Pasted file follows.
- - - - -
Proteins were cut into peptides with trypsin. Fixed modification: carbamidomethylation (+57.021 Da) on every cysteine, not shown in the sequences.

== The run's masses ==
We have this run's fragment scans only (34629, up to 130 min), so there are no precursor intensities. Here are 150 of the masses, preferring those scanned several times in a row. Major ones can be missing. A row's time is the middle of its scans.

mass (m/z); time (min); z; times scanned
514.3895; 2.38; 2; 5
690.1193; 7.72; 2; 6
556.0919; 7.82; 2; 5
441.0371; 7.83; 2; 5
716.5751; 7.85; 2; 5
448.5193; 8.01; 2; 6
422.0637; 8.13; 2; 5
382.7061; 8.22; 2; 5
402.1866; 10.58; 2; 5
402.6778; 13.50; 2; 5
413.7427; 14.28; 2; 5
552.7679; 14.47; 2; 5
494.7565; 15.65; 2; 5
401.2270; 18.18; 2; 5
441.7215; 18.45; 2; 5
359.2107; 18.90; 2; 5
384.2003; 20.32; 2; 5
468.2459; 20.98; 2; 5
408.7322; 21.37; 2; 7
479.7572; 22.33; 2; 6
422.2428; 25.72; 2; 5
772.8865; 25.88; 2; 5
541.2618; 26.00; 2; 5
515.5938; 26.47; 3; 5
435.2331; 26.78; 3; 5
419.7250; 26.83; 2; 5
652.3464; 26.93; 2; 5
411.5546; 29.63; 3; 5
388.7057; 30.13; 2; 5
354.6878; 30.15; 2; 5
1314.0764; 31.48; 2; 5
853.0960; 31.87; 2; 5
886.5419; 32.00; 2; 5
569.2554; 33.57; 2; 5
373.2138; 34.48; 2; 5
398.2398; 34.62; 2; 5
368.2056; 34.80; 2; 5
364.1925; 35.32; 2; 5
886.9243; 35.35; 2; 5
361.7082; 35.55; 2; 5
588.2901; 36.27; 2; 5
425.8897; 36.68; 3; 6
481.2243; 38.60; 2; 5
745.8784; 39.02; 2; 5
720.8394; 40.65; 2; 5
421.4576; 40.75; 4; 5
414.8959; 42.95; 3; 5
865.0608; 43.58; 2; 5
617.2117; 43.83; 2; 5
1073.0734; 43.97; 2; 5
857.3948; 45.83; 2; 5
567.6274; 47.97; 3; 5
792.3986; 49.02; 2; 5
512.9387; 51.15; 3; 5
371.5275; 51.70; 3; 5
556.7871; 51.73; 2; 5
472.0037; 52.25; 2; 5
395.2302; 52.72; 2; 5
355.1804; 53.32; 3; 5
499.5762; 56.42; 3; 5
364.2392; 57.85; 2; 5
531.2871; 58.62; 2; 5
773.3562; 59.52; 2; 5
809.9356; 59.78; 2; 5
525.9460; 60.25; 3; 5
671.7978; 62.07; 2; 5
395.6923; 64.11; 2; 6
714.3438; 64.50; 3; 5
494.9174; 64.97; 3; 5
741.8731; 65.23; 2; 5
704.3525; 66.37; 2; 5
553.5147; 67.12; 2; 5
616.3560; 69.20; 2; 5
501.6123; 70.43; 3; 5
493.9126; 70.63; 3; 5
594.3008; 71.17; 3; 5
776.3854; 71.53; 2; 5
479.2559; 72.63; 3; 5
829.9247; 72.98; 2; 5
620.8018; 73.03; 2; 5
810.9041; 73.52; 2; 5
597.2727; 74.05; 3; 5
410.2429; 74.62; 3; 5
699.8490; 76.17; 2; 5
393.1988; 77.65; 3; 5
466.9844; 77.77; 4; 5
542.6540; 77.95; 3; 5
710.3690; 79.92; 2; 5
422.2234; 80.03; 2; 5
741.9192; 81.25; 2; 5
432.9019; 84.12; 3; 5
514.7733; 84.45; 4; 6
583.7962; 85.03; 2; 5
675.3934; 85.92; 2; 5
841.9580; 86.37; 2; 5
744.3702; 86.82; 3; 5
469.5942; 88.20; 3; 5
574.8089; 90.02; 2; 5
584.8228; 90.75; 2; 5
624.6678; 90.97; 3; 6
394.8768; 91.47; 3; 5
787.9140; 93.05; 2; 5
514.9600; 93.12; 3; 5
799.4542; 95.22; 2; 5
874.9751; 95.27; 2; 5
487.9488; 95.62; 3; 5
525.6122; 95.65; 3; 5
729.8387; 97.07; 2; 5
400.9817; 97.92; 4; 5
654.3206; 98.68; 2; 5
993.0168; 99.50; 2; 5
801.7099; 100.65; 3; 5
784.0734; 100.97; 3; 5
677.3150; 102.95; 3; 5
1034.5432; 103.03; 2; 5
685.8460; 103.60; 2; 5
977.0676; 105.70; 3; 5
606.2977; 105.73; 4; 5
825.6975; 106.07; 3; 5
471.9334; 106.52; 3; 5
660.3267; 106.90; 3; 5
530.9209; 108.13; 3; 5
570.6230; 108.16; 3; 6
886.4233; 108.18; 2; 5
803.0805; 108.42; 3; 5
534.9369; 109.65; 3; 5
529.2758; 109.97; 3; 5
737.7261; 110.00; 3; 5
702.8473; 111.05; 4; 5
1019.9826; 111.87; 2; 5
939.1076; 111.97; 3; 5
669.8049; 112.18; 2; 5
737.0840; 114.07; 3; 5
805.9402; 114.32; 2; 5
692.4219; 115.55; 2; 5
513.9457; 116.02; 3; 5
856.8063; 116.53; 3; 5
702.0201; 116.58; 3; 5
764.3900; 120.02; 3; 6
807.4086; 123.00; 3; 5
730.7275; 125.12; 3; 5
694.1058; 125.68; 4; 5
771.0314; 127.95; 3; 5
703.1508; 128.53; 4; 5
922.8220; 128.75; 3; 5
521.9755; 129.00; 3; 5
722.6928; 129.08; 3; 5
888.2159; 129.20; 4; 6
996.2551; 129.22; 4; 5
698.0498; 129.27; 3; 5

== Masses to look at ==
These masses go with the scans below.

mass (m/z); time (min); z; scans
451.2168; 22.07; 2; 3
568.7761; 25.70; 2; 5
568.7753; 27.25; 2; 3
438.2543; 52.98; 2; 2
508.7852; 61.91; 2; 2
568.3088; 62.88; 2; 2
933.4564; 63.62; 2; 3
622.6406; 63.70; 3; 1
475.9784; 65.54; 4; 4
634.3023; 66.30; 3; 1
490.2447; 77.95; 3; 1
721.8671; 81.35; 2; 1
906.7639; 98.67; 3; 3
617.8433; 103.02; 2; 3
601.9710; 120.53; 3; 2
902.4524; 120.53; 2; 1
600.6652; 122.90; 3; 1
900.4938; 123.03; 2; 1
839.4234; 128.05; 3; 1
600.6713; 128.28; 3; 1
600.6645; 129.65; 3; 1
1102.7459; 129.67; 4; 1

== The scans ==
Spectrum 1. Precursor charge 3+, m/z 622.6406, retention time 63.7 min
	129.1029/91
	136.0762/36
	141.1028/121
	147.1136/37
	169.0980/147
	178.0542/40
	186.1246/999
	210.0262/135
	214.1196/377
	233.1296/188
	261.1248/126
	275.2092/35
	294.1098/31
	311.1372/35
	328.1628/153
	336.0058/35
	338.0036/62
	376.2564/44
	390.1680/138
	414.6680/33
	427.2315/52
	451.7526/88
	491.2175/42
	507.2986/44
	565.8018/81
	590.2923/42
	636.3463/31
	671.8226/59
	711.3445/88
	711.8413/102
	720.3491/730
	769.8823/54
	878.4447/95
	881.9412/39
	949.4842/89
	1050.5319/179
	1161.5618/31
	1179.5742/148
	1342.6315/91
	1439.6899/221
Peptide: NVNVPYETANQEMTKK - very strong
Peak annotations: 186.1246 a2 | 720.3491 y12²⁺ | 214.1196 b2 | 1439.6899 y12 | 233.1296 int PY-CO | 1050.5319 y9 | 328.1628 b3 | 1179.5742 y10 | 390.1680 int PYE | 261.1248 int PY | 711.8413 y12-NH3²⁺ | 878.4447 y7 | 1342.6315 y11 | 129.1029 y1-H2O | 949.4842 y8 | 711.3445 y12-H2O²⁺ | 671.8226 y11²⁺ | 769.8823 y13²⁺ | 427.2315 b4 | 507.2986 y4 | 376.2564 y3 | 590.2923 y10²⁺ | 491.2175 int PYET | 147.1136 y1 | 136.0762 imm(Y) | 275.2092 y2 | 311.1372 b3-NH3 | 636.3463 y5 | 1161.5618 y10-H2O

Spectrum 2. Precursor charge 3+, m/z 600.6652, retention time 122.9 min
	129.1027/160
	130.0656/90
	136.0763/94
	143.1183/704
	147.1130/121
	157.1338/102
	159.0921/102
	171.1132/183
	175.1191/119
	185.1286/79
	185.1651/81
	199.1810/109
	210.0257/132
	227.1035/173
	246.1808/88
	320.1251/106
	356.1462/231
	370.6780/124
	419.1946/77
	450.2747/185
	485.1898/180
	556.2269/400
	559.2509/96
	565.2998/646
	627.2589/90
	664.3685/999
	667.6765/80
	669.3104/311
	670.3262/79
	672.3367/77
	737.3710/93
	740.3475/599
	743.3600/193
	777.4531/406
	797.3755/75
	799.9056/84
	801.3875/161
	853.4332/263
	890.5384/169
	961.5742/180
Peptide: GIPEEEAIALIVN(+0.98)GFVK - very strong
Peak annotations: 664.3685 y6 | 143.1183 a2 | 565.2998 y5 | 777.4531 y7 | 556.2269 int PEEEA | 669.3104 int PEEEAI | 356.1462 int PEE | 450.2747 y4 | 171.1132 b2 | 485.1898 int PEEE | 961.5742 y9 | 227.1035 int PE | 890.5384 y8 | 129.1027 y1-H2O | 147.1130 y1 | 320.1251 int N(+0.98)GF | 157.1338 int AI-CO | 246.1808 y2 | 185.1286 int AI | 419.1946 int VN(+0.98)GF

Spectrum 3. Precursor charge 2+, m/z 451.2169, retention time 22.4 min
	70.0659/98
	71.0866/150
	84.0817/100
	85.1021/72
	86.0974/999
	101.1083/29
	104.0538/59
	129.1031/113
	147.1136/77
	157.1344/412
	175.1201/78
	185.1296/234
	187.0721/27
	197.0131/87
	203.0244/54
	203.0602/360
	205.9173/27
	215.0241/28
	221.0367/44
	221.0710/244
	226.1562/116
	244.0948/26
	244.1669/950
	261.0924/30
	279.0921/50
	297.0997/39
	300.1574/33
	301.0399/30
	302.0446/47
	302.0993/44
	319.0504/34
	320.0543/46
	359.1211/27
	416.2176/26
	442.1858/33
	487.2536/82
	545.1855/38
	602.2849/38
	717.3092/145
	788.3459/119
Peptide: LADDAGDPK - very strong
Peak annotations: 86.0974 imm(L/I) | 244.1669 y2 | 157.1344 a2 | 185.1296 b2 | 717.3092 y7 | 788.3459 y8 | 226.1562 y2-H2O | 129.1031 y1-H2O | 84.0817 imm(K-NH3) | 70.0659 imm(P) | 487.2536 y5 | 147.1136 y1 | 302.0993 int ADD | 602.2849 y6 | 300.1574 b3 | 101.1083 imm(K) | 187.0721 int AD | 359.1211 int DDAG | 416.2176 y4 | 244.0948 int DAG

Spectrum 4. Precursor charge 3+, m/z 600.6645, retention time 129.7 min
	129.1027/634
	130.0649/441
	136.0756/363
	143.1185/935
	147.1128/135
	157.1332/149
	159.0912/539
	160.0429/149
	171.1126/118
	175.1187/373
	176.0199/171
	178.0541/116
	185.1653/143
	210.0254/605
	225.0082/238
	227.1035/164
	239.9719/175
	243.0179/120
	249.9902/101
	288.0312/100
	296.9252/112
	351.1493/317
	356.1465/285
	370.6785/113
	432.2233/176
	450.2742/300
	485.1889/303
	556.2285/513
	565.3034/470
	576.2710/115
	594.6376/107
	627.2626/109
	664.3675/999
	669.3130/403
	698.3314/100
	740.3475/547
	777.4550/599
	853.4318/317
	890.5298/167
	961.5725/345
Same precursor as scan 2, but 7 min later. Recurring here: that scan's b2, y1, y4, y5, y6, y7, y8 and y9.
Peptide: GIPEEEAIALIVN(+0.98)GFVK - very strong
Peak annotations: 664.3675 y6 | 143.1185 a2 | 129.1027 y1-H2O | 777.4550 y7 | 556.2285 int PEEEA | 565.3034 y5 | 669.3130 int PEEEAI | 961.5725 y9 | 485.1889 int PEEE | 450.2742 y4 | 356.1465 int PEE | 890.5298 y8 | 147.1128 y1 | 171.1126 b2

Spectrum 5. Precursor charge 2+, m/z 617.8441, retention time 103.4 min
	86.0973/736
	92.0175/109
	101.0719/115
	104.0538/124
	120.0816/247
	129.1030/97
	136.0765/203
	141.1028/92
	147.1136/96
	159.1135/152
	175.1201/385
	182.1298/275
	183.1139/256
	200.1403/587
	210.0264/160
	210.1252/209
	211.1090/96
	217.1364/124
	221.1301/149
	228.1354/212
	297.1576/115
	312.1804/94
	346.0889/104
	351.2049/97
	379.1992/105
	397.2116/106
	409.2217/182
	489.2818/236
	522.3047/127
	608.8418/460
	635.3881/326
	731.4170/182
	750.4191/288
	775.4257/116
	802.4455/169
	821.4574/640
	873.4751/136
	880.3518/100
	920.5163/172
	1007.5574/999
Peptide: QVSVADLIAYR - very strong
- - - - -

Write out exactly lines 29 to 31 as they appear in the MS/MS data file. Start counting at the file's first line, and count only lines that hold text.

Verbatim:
435.2331; 26.78; 3; 5
419.7250; 26.83; 2; 5
652.3464; 26.93; 2; 5